Michael Sells on the
"Spirit of Islam" program
featured in NPR's "First Person: Speaking of Faith"
Short version: from http://www.haverford.edu/relg/sells/resources_Islam_Sept11.htm
Human and Cultural World of Islam. On 10/19/01, The
MPR (Minnesota Public Radio) program "First Person: Speaking
of Faith" featured The Spirit of Islam with Omid Safi and
Seemi Bushra Ghazi. MPR is making the show available to all NPR
stations nationwide. The show is available on the web for
readaudio listening or download at:
http://www.speakingoffaith.org/index_main.html. Whether a local
NPR station picks it up depends on public interest. Your calls to
your local NPR affiliate, asking with the Spirit of Islamprogram
on First Person: Speaking of Faith will help demonstrate public
Safi discusses Islamic culture, poetry, mysticism, and music (with recitations and songs). Ghazi speaks of the meaning of Qur'an recitation for her as a woman; the issue of veiling; of her prayer shawl for Qur'an recitation or or "portable tabernacle"; and how Urdu poetry has consoled her in the current situation (with Ghazi's own beautiful Qur'an recitation). Both speak of their lives as Muslim Americans and backgrounds (in Iran for Omid and in India and Saudi Arabia for Seemi) with personal immediacy. This is the human face of Islam missed or unknown in the non-Muslim world. Invaluable.
Yesterday, at noon and 9PM The MPR (Minnesota Public Radio) program "First Person: Speaking of Faith" aired the show on the Spirit of Islam which
featured Omid Safi and Seemi Bushra Ghazi on all stations of the Minnesota network. MPR is making the show available to all NPR stations nationwide,
and the producer Krista Tippet (also the interview who does such an outstanding job of posing and following up questions) writes that there is
already a sense of strong demand, that many will pick it up.
This show is a "paradigm breaker" in public programming in the U.S. -- a show that instead of proclaiming that non all Muslims are the Taliban etc.,
just begins with the depths of Islamic culture that are known and taken for granted in the Islamic world and are almost utterly unknown outside of it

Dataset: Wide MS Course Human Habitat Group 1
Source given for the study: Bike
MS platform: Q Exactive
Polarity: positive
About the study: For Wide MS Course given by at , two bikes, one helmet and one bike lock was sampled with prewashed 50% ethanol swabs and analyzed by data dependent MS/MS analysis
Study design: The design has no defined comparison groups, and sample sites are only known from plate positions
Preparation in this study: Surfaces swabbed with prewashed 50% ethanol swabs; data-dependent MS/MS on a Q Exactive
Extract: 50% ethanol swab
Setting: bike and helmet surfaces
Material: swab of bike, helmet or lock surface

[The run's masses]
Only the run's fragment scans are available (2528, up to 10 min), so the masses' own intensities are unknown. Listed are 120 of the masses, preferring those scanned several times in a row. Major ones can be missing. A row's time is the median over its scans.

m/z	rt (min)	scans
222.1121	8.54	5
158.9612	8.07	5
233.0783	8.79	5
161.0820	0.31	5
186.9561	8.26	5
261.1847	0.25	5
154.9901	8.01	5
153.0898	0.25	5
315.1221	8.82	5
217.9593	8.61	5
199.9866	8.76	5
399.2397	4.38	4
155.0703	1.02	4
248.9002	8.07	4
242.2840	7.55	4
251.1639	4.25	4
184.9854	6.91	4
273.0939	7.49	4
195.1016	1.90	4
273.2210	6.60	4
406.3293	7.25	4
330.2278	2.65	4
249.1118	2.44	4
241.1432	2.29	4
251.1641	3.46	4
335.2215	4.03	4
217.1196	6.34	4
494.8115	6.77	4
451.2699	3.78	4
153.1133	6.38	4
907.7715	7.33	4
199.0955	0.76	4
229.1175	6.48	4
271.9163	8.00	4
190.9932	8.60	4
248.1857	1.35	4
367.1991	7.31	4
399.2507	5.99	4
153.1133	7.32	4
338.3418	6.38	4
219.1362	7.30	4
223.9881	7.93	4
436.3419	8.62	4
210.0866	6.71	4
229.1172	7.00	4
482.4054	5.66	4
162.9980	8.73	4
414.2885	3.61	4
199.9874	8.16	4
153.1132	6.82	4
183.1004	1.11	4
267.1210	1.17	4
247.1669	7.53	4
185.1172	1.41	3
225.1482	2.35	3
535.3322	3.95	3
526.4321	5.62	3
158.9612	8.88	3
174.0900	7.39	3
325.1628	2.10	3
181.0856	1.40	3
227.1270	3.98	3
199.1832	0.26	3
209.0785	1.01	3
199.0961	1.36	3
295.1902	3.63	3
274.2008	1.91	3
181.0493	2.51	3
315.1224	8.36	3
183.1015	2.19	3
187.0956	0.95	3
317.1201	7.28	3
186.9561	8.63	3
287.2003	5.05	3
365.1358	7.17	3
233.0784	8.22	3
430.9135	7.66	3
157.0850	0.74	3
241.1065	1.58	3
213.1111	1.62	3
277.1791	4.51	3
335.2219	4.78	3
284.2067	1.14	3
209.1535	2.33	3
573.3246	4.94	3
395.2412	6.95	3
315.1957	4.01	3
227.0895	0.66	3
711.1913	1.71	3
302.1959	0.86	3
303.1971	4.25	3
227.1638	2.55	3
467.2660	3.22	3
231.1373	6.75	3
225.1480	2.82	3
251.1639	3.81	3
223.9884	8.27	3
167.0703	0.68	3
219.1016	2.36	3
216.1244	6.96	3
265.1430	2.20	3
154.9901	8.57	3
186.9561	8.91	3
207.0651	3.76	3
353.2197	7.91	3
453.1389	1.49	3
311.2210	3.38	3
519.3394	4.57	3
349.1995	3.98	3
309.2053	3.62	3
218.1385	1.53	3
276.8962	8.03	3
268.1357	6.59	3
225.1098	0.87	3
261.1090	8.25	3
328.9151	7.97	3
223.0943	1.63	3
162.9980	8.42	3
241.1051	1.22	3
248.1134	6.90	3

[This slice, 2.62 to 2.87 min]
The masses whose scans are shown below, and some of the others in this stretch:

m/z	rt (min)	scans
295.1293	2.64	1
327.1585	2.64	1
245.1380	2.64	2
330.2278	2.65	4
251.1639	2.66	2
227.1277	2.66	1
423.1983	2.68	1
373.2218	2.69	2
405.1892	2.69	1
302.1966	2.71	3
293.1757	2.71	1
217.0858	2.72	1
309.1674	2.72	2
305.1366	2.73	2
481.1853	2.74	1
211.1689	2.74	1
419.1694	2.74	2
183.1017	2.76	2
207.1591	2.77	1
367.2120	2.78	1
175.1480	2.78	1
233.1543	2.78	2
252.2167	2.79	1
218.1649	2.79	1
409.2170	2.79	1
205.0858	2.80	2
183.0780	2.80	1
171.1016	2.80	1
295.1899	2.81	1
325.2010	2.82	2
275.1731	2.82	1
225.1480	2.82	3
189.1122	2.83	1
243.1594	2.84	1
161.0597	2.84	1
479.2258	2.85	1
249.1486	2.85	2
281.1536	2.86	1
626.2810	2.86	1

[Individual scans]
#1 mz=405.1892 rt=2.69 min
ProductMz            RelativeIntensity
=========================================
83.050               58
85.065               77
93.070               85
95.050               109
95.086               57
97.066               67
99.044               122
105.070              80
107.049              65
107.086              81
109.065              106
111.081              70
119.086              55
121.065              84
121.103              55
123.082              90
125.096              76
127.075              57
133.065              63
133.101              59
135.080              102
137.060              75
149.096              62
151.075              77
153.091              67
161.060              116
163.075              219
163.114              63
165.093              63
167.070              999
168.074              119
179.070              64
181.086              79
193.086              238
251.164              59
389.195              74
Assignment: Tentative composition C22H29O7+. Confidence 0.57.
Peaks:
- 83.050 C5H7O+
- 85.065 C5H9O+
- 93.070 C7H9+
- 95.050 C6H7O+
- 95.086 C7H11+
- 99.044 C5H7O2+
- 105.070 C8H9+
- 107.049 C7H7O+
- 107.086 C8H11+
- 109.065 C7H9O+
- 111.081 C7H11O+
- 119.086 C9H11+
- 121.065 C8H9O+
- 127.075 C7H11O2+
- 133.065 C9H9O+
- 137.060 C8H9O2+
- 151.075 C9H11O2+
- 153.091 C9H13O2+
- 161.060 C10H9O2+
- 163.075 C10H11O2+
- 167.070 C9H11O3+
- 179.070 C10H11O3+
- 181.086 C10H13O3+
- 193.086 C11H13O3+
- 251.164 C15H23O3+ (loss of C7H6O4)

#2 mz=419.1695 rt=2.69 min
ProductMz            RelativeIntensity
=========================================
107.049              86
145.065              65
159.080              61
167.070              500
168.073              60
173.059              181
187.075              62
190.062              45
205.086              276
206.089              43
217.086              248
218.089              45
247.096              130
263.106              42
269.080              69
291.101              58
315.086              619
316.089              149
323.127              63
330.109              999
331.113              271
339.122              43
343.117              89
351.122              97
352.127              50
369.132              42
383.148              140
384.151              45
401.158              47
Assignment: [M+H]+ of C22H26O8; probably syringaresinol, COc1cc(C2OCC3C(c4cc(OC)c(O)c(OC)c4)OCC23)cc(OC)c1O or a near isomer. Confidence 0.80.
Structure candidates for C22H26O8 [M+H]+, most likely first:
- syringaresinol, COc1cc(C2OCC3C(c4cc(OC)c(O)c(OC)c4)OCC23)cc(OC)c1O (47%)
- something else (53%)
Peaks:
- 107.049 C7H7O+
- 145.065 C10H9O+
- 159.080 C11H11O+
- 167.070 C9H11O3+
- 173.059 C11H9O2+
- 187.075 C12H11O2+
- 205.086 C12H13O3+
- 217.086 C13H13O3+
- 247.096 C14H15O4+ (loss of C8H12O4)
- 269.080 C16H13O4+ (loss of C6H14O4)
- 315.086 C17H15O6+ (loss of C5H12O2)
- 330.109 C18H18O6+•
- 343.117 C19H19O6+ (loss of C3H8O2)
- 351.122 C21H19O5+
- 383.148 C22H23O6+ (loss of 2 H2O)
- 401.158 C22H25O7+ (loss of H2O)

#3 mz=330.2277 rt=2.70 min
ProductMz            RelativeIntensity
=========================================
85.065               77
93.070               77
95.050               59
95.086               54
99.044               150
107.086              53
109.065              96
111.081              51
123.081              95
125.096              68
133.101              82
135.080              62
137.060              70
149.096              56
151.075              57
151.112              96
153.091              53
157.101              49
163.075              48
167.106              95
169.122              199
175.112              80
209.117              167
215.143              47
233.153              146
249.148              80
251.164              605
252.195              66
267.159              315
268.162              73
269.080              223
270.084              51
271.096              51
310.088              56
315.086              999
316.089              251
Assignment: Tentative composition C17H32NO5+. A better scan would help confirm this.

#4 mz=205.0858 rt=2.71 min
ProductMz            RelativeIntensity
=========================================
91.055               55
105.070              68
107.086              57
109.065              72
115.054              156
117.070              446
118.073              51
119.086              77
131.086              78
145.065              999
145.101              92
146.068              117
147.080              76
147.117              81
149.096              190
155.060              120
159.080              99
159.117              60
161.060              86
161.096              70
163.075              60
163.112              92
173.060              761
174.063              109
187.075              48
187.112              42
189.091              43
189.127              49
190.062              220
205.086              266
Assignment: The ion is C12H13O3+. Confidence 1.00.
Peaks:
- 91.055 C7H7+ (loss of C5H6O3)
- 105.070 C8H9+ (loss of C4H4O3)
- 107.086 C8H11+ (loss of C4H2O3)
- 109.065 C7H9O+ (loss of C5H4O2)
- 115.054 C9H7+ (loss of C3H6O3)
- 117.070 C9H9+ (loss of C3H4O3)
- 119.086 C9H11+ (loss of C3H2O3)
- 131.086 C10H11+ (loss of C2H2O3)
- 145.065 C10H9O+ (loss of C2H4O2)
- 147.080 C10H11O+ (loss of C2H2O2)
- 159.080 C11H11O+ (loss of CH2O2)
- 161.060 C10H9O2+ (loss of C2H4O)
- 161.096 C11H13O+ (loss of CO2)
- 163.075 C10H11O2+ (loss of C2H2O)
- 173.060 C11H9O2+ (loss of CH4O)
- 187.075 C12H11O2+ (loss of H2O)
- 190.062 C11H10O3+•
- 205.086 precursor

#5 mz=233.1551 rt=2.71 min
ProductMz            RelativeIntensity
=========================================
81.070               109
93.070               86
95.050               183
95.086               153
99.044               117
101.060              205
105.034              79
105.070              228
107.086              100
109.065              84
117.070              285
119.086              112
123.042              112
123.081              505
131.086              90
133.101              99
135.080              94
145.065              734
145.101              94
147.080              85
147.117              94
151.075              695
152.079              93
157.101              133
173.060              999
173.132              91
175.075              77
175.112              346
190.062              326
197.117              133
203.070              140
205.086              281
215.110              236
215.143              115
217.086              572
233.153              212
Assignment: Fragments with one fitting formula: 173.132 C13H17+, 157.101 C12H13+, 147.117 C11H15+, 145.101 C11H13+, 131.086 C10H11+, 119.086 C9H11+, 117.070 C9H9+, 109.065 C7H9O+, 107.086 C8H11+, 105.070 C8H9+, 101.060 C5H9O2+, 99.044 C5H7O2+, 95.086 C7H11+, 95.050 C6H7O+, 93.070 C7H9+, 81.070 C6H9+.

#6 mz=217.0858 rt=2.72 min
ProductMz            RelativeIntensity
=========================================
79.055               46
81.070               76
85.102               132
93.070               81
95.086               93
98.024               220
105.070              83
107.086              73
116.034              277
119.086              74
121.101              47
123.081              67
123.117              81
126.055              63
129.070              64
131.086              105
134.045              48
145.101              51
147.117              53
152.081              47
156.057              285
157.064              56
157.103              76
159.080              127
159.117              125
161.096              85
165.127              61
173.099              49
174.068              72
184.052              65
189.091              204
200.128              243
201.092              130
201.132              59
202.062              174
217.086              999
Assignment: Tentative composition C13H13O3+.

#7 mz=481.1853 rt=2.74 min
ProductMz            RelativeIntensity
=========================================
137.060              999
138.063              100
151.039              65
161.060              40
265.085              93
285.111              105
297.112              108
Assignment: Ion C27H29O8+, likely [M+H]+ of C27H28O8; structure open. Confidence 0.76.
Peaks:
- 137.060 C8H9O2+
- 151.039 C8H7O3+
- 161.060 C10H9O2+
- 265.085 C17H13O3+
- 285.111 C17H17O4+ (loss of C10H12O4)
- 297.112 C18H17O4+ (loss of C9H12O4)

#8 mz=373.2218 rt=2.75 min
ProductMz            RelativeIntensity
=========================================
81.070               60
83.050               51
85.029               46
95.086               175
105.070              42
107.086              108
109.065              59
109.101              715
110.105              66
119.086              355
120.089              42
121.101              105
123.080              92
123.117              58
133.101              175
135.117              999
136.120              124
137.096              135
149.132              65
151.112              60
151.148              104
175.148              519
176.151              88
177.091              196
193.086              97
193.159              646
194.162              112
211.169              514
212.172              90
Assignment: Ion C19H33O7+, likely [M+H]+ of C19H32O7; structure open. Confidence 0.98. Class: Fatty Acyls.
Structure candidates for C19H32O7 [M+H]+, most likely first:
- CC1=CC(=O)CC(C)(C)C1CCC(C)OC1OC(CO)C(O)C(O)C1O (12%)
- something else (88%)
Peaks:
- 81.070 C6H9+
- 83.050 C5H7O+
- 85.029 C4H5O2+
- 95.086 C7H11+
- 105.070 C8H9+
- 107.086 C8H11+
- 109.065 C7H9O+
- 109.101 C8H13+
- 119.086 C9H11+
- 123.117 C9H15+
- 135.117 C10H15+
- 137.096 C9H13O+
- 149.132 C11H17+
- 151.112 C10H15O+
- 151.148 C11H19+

among the general public. It surprises the listener with an immediate human and cultural connection before the old stereotypes can stuff up the ear.
Omid's discussion of Iranian and Afghan culture, Rumi, poetry and music, and Sufism (along with his comments on the recitations and songs that are
played) will be an eye-opener in many areas and also to those who associate Afghanistan only with the Taliban.
As is Seemi's discussion of the meaning of Qur'an recitation for her personally and for her as a woman, of what she calls the "portable
tabernacle," and Urdu of some verses of Urdu poetry by Mir (I think by Mir Taqi Mir, but I could be wrong) in relationship to the current situation.
Although discussions on the level of doctrine and politics are important, people seem more receptive to distinctions in that area after they have an
original dhawq of the tradition, however fleeting, that allows them to make an immediate human and cultural connection. This is one of the few public
programs I know of that are accessible to the general public to allow such a connection in a way while true to the depth of the issues discussed.
The show is available on the web for readaudio listening or download at:
and click on the "Listen" button, and the interview pops up in Realplayer.
Whether a local NPR station picks it up depends on public interest. Calls by members of this list to NPR stations, asking when the important show
will air could make a difference.
I am putting this link on my resource page at http://www.haverford.edu/relg/sells/resources_Islam_Sept11.htm
This page is designed for members of the general public, clergy and religious congregations, Middle School and High School teachers, and others
who do not have the benefit of studying Islam in a college class environment and has been well received so far. It is still in need of
improvement and suggestions would be welcome.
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